A friend of mine had me listen to an album that she sings on called America En Cueros. That’s the first time I heard her sing and it struck a chord with me. I searched for her but could never find her. I didn’t know if she was still alive or if she had already passed away much less where she lived.
Thankfully, she’s a professor of Andean music and, as it turned out, one of her students was also a fan of my music and, thanks to her, we were able to finally meet.
Didn’t she also sing on a track on Rio Arriba?
Actually, that’s one of her songs that I decided to remix without permission after a friend played it for me [laughs].
This same friend, however, then passed the remix along to Miriam and said “look at what someone did to one of your songs.” She loved it and that was a wonderful way for that to happen.
Wait, so was your remix of Jose Garibaldi’s song also done without permission? Because that one appeared on Breaking Bad!
Yes, that’s why I couldn’t make any money off that placement because I didn’t have legal permission to make it. It did expose my music to lots of people who never heard me before.
Every time I head out to a forest or a jungle I take a digital recorder with me and record everything I can to use in my music.
I remember when we met in Mexico City earlier this year at Vive Latino, how you found a tree with magnolias. You were absolutely captivated by it. Do you have a strong interest in plants and botany in general?
Actually, I knew a lot about the magnolia because they grew outside of my home when I was a child. It has a very distinct scent that’s very strong but, of course, I do love flowers and plants in general. I grow many of them in my home. I love to be surrounded by the plant world.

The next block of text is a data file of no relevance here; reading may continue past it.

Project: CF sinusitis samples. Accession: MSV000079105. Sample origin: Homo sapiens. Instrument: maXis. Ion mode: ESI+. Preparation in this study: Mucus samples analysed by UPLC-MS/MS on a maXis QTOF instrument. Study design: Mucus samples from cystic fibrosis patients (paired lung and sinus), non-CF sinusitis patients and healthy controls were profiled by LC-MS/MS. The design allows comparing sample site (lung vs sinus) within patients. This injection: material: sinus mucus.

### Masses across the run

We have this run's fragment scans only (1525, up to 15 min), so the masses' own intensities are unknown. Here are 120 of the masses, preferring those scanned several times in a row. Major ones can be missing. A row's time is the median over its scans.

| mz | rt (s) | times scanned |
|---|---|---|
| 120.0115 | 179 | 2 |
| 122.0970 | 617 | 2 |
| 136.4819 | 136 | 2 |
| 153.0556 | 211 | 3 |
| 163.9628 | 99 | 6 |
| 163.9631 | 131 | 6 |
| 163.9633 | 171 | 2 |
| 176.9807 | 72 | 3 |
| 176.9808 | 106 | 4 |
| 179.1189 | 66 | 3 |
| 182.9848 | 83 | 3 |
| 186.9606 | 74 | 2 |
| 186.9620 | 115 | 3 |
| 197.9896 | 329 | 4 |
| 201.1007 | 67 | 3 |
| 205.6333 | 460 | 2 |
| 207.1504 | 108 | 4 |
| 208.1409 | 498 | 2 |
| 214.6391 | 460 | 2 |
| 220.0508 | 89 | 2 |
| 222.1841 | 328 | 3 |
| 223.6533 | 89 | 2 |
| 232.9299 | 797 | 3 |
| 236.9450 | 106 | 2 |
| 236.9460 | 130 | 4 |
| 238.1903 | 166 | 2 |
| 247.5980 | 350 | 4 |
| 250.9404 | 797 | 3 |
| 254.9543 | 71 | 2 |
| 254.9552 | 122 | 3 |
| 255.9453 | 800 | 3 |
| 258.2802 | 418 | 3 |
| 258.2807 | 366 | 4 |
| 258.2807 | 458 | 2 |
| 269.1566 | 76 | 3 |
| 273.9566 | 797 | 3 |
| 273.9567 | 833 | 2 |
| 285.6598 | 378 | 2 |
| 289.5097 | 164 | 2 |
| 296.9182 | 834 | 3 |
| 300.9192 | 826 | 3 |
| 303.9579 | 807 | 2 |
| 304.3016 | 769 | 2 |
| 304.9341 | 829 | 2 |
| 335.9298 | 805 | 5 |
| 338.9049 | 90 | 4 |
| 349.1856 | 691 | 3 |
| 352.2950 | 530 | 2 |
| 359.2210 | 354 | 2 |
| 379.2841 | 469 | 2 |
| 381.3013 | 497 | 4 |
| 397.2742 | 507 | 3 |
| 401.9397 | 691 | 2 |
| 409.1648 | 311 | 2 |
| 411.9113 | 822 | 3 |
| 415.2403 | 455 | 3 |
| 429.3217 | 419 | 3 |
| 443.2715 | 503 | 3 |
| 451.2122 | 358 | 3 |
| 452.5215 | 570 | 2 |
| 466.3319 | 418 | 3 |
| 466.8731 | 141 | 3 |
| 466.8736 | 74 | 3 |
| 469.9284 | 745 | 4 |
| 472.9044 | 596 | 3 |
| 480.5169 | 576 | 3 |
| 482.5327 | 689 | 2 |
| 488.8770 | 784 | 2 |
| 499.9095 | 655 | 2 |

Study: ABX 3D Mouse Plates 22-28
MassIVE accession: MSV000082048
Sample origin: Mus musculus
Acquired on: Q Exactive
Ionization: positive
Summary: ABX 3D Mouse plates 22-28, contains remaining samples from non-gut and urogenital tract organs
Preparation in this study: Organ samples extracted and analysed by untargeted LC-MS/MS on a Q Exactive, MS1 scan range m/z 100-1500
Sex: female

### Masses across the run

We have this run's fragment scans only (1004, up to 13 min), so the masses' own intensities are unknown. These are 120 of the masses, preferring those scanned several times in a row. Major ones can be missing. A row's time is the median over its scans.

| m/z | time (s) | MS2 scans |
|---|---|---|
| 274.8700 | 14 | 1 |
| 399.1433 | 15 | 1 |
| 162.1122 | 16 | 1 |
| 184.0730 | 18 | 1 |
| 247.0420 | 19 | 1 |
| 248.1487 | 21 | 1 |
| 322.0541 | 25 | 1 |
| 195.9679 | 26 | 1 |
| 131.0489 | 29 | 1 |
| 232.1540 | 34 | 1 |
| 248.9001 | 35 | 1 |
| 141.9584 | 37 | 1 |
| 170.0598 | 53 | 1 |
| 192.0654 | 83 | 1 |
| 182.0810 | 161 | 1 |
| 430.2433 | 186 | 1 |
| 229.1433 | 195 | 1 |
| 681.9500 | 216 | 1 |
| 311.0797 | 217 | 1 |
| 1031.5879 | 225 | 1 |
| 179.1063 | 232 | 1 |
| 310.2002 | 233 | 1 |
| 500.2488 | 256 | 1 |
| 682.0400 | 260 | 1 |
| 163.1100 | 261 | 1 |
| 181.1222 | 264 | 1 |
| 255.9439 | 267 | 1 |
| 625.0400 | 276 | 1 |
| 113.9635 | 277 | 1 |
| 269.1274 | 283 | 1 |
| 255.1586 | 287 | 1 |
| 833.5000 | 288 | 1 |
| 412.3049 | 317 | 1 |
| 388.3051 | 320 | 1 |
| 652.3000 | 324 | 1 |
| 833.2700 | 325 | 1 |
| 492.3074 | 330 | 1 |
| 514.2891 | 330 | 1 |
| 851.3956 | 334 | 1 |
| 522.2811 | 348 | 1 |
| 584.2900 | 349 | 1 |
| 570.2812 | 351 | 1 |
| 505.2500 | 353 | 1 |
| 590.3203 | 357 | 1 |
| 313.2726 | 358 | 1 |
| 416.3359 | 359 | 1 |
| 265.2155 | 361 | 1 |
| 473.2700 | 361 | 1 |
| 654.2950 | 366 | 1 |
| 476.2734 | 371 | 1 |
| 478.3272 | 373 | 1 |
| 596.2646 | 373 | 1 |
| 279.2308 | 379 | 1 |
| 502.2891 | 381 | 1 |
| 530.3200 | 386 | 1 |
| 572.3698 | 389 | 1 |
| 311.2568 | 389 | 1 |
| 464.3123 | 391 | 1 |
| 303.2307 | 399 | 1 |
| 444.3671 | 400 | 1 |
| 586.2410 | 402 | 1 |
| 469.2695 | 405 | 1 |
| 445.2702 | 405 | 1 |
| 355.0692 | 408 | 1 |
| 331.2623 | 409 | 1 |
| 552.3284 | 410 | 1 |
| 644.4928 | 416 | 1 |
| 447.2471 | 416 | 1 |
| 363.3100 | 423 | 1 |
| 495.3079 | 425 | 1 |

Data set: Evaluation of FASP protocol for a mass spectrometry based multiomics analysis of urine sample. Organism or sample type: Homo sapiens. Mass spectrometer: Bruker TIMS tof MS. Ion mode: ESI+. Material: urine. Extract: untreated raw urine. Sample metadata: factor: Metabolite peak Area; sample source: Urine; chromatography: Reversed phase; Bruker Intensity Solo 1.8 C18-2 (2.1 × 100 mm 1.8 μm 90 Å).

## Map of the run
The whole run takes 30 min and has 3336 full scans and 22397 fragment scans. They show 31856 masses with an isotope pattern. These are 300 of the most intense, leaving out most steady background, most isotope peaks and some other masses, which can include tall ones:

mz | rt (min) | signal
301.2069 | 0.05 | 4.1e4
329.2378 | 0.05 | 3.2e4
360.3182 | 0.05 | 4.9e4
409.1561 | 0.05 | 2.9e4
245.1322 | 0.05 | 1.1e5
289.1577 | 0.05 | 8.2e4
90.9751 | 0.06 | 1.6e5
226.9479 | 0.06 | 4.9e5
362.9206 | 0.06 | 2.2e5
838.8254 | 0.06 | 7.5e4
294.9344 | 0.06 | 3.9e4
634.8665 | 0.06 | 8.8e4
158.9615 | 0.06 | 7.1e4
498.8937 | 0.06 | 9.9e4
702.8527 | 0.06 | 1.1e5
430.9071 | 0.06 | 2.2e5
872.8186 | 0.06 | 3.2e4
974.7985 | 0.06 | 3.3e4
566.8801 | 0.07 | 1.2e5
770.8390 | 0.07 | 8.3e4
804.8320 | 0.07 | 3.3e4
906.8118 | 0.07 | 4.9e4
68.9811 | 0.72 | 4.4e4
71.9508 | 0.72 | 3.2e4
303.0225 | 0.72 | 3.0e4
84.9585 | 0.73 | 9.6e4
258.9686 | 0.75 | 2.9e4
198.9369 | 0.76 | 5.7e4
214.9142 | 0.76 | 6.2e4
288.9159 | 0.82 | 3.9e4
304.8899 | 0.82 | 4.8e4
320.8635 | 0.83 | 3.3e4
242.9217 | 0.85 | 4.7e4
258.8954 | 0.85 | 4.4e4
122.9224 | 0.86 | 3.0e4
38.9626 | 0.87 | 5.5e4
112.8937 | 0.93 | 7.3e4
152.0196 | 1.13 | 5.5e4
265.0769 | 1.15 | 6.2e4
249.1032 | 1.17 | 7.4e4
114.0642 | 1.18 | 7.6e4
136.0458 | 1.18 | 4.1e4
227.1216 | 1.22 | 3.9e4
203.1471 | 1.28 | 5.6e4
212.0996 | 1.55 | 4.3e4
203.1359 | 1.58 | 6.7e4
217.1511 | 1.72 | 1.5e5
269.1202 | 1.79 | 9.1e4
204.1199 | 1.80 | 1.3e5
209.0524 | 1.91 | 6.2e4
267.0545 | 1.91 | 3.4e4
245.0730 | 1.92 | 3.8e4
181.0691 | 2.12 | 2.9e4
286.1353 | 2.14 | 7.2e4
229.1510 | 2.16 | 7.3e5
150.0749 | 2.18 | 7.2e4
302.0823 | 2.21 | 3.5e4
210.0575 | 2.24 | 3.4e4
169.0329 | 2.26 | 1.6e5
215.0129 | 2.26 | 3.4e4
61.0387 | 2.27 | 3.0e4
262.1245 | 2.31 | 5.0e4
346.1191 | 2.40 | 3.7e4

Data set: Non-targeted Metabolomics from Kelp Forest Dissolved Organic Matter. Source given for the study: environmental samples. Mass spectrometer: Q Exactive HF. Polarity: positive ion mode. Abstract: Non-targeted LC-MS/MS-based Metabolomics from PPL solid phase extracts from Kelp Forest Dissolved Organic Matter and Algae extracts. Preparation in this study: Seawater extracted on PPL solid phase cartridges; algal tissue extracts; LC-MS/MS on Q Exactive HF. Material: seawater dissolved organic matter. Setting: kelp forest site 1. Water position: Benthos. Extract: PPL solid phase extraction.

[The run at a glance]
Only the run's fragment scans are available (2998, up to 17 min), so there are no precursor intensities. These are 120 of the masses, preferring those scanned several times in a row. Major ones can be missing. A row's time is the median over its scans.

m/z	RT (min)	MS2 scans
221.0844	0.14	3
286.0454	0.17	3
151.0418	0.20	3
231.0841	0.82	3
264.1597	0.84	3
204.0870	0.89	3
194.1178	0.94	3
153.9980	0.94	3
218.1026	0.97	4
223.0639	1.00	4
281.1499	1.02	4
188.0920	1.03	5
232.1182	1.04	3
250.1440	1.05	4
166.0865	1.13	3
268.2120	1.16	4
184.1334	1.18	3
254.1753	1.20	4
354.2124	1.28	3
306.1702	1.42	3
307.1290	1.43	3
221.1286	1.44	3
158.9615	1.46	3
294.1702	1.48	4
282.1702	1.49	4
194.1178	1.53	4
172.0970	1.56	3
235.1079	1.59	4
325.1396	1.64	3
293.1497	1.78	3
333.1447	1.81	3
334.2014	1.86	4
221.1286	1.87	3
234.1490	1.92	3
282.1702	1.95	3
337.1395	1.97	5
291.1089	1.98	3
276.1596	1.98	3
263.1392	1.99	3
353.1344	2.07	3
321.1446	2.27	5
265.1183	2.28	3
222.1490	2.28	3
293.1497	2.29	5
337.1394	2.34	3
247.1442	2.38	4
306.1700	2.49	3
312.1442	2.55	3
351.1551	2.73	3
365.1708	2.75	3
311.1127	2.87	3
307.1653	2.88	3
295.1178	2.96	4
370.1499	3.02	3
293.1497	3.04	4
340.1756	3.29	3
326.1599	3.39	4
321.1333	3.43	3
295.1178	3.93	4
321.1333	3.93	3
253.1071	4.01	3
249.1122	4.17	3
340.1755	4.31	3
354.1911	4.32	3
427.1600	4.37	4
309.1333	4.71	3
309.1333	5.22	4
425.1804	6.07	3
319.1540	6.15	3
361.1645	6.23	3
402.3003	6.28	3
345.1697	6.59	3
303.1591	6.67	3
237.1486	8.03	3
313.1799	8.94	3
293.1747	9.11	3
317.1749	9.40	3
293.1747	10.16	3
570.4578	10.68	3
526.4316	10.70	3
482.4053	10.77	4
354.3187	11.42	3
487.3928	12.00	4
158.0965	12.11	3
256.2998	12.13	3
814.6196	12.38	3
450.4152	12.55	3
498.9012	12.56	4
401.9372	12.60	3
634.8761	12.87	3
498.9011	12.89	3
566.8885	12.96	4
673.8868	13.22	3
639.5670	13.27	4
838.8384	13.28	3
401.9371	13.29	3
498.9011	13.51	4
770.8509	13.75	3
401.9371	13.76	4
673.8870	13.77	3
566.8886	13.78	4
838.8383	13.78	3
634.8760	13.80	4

Many critics who have described your music do so by pointing out the sounds of nature and the jungle and the place the natural world holds in your music.
Oh, I love visiting the jungles. I absolutely love it. You can hear that reflected in my music. It’s like that because every time I head out to a forest or a jungle I take a digital recorder with me and record everything I can to use in my music. Birds, insects, animals…
I heard some of those sounds on…it’s the eighth song on the album…
Coroico! That one has sounds from a jungle in Bolivia and a jungle in Peru.
Have you been able to visit every jungle in South America?
No, I’ve been to jungles in Mexico, Belize, Bolivia, and Misiones in Argentina. I love the jungle.
What is it you love most about the jungle? What always calls your attention to it?
The vegetation, the diversity of plants, insects, birds, animals…there’s always something new to discover. Nature is a marvelous thing. I love to swim in the river and spend time with the indigenous people there.
What type of music did you listen to growing up?
I listened to whatever my parents listened to. They listened to everything from traditional musica folklorica but they also listened to jazz, classical music, progressive rock…they listened to so many different things that I inevitably became inspired to learn about music from all over the world.
Finally, since we’re in L.A., what do you like most about the area?
I love the tall palm trees. It’s a beautiful climate in general. I haven’t been to the desert out here yet but there’s a nice variety near the area like the mountains that are nearby, the ocean is close too. I’m not a huge fan of the city itself. There are too many vehicles on the road and everything is spread apart like it wasn’t designed very well. It must be hell for anyone on a bicycle.
Amansara is available now via Wonderwheel Recordings.